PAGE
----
damper, damper, damper, Oi, Oi, Oi,


Damper seems so Aussie to me. I think it’s traditional in New Zealand too? Traditional damper is made of flour and water and cooked in the coals of a fire. I remember as a kid going to a night bonfire with friends and family and wrapping damper onto the last 15cm of sticks so that the end of the stick was also covered in damper. Once we’d cooked it in the fire we’d pull it off the stick and in the hollow end we’d pour golden syrup. Holy moly, that was a delicious treat!
Damper can be sweet or savoury. It’s really simple to make and in fact, like scones the more you try the worse they get. It’s better to throw it all together and cook it, no fuss.
It’s getting cooler here so I’ve started making damper to go with slow cooked casseroles and soups. Unlike bread, where you need to plan it in advance to give it time to rest and rise, damper can be made in around 20mins.
For this damper I’ve added some extra ingredients to give it some personality but you can add whatever you like to compliment whatever you’re serving it with. I don’t measure much now when I make damper, I old school it and just add what I want until I get the texture right. But if I have to break it down it’s going to look a bit like this…
5 cups Self raising flour
100gms Butter (sometimes I use macadamia oil instead)
2 cups of Milk
Handfuls of herbs Such as parsley, chives, some rosemary, thyme
50gms Parmesan
Salt to taste.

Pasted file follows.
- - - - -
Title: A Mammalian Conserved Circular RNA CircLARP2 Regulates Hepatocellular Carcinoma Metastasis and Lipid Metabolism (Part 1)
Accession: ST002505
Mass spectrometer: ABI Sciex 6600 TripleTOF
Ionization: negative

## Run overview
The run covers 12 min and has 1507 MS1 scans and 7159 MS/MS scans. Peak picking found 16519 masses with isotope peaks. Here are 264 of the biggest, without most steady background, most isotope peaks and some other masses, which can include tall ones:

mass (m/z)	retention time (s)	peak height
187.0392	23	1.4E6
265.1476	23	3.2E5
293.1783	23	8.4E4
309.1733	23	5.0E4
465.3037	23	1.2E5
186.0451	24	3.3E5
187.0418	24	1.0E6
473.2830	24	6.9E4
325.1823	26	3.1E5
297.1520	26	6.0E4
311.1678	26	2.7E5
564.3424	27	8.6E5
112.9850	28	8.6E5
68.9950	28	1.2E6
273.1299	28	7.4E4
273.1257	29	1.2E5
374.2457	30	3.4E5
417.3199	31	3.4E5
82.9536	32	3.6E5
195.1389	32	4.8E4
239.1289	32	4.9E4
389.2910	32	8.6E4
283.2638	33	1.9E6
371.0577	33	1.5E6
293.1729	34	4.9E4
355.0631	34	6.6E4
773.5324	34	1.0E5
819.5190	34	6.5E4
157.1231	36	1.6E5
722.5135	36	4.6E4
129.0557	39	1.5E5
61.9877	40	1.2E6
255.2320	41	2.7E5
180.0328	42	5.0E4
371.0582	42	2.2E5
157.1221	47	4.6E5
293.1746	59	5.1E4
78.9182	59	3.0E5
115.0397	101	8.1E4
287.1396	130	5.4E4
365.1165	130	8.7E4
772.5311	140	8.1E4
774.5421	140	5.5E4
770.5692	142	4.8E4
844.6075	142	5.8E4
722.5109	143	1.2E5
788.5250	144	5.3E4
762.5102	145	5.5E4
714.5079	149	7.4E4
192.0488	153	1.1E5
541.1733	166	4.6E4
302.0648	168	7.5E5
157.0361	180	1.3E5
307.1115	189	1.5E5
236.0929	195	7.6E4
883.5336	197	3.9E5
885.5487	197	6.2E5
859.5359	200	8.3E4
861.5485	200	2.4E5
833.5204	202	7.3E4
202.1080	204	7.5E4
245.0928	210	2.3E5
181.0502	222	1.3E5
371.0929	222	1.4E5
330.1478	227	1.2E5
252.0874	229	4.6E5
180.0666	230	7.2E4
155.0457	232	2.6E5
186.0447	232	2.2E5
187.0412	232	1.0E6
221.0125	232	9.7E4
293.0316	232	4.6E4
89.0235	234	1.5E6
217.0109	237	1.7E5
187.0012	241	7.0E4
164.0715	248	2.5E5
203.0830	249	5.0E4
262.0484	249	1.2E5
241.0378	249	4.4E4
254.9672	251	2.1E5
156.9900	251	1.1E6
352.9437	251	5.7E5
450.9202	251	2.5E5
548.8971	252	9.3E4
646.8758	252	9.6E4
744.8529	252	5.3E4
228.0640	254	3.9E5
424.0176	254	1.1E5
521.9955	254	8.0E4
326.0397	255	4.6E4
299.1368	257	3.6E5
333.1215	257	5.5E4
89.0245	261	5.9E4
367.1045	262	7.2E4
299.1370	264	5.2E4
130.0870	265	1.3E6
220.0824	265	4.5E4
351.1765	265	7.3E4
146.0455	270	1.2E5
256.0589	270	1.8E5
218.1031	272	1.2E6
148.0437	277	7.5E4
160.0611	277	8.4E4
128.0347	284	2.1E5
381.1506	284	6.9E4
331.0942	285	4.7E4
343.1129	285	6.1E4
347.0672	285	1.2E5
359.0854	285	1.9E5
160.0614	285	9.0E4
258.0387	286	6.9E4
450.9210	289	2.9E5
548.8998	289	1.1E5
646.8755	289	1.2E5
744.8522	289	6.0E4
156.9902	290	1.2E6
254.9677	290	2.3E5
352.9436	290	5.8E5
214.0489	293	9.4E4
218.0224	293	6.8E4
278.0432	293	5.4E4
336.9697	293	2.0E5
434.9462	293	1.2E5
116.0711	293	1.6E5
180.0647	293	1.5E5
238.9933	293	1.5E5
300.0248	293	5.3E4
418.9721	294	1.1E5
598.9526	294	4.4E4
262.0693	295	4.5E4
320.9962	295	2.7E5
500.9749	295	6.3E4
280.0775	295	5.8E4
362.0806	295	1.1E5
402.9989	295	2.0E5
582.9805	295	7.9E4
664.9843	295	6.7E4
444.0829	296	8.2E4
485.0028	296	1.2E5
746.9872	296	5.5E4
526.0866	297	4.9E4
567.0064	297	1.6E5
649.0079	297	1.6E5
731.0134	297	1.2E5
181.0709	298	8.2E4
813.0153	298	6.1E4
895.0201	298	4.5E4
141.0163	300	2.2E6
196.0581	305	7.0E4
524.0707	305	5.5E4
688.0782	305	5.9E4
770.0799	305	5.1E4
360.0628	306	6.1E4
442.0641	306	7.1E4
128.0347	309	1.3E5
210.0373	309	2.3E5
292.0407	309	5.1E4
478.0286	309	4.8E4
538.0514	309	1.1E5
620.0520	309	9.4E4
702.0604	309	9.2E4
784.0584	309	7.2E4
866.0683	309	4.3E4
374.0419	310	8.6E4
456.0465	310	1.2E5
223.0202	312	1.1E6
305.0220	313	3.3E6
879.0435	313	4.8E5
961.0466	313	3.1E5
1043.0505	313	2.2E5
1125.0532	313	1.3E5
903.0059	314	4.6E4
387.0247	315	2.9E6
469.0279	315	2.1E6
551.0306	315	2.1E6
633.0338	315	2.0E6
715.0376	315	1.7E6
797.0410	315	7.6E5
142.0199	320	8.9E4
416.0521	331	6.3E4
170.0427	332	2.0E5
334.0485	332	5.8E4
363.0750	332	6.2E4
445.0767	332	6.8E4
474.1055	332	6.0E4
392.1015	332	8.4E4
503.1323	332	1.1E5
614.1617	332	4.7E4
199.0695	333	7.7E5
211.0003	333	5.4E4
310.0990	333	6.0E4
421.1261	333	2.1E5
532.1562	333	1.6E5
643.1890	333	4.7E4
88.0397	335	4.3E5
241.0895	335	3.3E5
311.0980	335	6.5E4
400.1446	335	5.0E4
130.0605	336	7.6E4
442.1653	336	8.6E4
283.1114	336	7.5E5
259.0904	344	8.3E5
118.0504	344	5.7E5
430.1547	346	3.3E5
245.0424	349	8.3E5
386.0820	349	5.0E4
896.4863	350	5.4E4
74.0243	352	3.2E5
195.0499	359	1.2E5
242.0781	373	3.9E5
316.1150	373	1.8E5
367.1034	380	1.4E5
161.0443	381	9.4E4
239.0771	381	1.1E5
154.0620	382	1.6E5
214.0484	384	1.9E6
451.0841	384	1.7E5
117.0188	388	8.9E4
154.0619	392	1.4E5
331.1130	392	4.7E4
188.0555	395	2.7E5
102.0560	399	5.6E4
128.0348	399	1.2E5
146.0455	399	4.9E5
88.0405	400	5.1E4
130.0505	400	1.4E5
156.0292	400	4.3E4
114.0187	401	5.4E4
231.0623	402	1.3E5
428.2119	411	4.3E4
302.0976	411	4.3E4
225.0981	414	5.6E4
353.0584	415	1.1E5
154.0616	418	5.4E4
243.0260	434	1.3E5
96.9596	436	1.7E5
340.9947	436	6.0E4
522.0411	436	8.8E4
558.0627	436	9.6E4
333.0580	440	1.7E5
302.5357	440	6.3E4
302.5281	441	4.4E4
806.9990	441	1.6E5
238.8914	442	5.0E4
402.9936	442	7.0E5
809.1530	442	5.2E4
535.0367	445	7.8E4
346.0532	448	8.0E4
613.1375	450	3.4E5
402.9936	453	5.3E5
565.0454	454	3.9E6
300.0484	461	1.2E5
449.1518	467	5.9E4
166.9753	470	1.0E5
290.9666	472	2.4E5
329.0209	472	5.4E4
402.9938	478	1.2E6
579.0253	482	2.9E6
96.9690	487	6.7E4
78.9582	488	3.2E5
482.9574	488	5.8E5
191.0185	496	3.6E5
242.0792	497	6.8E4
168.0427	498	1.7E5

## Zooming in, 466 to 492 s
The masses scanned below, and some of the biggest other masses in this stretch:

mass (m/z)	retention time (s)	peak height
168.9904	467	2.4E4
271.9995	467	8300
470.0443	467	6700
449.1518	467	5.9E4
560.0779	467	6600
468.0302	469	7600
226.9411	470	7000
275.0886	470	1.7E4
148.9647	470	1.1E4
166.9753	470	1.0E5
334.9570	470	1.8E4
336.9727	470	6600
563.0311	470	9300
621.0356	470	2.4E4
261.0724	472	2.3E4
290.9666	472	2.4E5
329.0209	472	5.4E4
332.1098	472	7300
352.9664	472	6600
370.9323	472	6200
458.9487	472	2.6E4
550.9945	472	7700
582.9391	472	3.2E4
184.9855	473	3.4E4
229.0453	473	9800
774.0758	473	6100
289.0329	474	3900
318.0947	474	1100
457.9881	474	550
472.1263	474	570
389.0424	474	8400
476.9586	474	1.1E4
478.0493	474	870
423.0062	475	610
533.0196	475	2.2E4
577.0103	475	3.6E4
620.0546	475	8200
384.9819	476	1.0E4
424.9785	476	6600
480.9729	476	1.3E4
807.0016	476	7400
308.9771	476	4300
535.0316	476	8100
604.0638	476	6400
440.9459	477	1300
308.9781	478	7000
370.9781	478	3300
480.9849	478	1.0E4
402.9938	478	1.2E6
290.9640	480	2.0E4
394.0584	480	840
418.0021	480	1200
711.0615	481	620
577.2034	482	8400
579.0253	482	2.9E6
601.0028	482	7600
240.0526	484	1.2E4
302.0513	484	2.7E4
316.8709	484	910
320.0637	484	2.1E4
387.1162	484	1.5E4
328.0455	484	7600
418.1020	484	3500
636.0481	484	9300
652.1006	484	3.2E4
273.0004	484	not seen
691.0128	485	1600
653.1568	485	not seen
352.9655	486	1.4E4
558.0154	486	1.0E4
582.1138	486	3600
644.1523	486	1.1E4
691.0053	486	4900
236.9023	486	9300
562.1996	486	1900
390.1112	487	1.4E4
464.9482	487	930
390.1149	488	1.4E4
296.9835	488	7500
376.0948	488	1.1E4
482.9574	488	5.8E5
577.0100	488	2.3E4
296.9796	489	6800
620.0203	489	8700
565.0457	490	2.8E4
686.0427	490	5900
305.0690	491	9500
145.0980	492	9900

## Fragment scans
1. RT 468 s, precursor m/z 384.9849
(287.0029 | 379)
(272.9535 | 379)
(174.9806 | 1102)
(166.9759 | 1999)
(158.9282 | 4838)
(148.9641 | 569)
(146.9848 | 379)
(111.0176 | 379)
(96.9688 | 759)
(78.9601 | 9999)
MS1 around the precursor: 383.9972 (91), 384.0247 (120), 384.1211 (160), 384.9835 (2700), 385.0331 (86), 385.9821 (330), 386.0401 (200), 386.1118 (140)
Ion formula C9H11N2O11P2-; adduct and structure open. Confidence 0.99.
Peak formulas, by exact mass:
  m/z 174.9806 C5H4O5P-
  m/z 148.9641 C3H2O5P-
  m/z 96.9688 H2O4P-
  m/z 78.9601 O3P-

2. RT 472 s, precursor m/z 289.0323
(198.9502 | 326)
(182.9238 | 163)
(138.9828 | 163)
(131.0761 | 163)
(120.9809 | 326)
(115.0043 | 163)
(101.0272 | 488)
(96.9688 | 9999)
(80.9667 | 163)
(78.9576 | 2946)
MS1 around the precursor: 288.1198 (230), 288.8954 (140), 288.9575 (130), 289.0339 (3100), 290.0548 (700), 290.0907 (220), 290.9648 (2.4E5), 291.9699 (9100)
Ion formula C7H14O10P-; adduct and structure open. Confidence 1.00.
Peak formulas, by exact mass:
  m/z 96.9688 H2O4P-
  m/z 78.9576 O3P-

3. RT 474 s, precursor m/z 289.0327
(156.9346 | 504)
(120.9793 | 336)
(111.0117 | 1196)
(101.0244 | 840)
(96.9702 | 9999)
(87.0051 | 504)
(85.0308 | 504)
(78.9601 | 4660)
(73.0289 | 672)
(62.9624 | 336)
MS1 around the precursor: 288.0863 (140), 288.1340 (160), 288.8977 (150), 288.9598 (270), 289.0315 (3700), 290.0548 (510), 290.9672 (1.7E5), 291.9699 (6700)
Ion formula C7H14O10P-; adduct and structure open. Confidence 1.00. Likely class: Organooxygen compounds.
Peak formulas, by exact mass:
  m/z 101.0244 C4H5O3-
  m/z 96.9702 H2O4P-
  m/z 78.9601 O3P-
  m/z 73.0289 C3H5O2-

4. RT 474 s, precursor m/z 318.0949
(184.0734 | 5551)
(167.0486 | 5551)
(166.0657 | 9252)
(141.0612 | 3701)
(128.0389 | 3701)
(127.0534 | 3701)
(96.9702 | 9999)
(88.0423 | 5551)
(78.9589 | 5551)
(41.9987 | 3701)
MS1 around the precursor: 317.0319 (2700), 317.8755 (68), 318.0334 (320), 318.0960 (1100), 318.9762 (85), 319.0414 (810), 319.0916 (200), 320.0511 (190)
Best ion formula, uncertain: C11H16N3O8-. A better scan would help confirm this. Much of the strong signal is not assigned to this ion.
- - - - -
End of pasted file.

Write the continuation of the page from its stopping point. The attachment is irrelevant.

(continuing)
Add the salt to the flour (reserve about a half cup of flour for dusting) and then rub the butter through with your fingers or you could blend the ingredients in a processor. Roughly tear in the herbs. Add most of the milk and mix until the dough just starts to softly form. Add more flour if it’s too sticky and more milk if it’s too dry. Dust your prep surface and gently mix by hand and form it up to make a 10cm (approx) high circular shape. Don’t over mix or knead it or it will ruin the texture. Be lazy with it and it will be lovely and soft. Sprinkle some left over flour on top and pat it over the damper. It feels nice to touch, like play dough. You could sprinkle some seeds on there too. Flour the back of a knife, the blunt side, and press, not all the way through, slices into the damper, making about 8 portions. This allows the damper to cook more evenly as well as creating a pull apart effect when serving. Place on a lined baking tray. Cook in a preheated 200 dg C oven for around 20 mins or until it starts to brown on top. It should sound a bit hollow if you tap it with the back of a spoon and it should have a nice crust on it. When you break it open it should be nice and soft on the inside, not dry. Get rustic with it and Enjoy!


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